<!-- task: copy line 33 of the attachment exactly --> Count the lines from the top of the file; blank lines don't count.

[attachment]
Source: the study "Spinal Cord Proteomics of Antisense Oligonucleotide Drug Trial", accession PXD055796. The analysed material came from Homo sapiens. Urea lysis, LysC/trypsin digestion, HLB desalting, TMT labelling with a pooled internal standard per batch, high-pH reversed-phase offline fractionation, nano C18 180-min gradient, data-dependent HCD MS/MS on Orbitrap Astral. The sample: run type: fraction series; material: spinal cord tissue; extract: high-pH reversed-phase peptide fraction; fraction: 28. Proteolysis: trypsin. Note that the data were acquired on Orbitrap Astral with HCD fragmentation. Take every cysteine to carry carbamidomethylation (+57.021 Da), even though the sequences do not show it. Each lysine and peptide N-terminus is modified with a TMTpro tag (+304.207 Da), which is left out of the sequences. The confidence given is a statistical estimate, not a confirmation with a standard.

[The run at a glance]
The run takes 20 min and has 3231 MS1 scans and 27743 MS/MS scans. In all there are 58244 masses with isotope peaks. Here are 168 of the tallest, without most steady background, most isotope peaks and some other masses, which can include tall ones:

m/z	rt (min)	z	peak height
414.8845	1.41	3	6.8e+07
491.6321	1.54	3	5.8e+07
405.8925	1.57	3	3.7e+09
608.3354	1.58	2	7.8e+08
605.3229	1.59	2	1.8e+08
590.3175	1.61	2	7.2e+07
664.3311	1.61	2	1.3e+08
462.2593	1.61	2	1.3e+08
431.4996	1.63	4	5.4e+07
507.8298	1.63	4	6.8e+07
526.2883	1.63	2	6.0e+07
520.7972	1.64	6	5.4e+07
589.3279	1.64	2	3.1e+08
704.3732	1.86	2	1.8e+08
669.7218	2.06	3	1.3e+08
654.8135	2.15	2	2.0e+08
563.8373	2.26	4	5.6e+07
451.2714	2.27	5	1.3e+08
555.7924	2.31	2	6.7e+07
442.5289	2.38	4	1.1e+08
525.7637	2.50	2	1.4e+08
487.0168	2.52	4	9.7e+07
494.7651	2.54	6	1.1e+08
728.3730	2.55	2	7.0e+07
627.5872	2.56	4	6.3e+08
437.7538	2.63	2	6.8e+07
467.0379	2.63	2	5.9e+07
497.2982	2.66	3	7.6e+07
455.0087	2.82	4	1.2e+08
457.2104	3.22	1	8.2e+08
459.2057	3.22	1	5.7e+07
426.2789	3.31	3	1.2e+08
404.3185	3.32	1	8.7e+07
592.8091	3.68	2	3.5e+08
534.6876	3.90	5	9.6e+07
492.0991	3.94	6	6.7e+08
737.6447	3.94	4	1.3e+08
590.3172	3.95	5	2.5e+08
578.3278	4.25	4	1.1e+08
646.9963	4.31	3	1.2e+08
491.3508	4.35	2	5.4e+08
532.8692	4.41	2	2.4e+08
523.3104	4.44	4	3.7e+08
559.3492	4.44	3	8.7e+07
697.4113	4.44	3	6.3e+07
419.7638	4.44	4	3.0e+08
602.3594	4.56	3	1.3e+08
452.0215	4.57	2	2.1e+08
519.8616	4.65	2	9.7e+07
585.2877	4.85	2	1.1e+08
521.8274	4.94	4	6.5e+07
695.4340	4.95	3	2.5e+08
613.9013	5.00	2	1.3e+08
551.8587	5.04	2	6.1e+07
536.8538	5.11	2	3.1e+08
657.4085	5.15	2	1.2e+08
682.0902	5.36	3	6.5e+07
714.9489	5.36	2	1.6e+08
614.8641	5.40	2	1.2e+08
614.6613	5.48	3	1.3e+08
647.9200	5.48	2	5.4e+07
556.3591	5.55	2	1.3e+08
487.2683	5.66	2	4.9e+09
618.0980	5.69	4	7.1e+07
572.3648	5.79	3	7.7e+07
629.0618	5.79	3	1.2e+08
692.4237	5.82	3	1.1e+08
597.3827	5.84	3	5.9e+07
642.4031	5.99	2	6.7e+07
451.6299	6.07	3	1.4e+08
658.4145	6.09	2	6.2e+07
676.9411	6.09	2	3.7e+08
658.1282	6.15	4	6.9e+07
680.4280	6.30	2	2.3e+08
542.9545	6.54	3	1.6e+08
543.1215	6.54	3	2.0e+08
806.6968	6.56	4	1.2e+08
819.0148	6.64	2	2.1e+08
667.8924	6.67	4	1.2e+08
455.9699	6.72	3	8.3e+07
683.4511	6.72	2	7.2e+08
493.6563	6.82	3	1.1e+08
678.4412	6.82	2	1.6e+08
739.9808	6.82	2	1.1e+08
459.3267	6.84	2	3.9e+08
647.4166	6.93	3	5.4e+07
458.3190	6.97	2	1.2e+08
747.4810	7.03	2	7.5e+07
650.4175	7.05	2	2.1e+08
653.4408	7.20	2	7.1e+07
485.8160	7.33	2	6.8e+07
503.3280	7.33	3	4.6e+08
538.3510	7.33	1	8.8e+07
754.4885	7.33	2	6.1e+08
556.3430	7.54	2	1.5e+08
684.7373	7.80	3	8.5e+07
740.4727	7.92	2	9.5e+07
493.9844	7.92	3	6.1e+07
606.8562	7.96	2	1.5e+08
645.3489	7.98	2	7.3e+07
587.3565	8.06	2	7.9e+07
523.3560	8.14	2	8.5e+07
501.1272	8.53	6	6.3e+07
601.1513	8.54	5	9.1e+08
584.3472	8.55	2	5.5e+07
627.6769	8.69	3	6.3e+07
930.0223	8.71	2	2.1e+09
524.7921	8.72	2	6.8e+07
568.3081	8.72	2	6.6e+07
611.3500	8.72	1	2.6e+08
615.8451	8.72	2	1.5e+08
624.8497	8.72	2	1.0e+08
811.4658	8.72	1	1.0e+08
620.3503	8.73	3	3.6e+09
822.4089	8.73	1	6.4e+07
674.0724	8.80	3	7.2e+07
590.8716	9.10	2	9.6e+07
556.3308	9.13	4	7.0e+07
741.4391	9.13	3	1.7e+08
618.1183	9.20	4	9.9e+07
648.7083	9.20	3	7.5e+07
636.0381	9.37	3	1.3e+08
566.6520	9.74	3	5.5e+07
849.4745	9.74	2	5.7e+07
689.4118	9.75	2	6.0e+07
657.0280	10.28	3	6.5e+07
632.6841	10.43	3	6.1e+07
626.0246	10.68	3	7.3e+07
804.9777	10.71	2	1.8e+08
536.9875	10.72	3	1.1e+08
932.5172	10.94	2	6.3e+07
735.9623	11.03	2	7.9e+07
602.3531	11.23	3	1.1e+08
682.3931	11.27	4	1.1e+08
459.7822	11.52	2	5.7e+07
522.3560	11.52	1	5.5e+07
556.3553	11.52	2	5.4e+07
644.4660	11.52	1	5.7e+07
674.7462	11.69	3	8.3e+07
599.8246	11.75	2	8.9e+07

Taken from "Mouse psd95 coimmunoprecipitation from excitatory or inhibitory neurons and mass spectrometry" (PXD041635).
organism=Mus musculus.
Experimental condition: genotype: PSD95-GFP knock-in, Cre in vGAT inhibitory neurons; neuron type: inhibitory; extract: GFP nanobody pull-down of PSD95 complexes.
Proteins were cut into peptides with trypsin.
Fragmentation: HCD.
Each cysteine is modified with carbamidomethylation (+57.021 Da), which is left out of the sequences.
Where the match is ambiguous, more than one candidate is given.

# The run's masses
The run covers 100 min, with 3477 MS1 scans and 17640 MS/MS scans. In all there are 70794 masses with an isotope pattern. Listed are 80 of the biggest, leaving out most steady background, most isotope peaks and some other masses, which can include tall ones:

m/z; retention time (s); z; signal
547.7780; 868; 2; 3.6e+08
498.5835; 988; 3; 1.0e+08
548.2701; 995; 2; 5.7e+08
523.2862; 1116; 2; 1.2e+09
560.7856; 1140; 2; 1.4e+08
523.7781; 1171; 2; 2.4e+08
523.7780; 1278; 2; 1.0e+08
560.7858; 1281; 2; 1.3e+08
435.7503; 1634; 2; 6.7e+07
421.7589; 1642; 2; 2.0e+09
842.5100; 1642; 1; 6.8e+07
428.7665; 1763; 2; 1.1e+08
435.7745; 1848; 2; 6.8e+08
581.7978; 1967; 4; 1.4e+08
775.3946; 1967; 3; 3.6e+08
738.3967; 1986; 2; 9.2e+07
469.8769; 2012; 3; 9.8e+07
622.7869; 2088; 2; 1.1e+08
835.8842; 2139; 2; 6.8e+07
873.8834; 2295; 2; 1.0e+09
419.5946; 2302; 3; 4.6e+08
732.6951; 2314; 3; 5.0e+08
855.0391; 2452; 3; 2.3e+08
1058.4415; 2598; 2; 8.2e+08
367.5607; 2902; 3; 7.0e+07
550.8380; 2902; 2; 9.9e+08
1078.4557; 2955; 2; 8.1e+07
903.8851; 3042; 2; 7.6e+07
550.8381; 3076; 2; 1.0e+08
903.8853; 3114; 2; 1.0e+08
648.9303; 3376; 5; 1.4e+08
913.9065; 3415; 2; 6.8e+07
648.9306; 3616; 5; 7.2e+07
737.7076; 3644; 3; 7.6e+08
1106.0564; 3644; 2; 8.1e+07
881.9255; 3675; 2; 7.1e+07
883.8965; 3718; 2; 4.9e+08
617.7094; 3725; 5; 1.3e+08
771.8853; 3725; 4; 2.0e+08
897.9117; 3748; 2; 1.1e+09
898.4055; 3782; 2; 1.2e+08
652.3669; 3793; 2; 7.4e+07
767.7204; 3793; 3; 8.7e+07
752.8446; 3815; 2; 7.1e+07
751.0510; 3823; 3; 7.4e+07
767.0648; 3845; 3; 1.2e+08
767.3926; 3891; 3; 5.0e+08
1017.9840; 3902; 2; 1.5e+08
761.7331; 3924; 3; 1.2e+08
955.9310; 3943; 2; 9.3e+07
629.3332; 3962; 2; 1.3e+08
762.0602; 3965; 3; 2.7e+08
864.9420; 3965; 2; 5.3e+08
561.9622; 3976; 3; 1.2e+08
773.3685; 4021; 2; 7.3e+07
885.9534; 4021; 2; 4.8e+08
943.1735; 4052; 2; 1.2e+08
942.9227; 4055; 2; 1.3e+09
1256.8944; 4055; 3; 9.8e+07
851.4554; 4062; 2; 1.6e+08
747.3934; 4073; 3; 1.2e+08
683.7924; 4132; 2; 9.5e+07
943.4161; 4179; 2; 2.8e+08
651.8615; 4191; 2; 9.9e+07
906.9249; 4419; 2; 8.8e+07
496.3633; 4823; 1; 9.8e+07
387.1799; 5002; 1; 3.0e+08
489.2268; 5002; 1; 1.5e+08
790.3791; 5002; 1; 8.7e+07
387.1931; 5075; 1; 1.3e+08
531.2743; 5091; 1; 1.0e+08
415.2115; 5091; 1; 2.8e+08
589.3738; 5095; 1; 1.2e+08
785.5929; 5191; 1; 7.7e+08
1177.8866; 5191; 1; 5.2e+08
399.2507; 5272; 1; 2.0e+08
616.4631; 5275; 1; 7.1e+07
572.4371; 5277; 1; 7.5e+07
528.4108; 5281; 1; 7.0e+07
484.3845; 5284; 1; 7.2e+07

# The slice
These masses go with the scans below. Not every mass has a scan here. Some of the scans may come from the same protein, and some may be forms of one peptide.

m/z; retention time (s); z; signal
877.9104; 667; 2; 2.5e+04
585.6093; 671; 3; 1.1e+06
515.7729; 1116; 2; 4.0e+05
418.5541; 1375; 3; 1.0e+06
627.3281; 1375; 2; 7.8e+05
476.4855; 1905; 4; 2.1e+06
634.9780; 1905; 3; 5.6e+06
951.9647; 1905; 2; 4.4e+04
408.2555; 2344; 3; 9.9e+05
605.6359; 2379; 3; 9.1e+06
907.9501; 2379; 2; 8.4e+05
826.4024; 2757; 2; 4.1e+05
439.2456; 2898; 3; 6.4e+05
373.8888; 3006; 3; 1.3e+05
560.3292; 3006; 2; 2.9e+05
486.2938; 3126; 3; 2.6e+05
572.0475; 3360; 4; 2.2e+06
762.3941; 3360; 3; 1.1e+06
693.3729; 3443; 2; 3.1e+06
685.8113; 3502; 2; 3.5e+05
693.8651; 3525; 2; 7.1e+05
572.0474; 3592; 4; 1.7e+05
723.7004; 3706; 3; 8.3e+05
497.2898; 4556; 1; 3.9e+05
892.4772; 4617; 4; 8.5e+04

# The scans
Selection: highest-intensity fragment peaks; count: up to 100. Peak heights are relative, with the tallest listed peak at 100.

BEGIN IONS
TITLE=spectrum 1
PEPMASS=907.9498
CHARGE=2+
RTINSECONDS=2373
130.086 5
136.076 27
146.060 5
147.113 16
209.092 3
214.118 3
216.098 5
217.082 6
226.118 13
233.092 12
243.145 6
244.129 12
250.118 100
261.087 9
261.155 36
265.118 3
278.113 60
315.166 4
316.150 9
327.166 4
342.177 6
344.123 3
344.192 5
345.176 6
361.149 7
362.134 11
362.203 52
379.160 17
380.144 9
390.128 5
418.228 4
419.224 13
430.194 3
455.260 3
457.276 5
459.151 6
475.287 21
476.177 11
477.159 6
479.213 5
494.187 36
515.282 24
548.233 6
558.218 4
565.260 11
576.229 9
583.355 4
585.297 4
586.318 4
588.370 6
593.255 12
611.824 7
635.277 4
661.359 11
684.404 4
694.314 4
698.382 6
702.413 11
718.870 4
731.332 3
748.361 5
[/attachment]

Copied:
455.0087	2.82	4	1.2e+08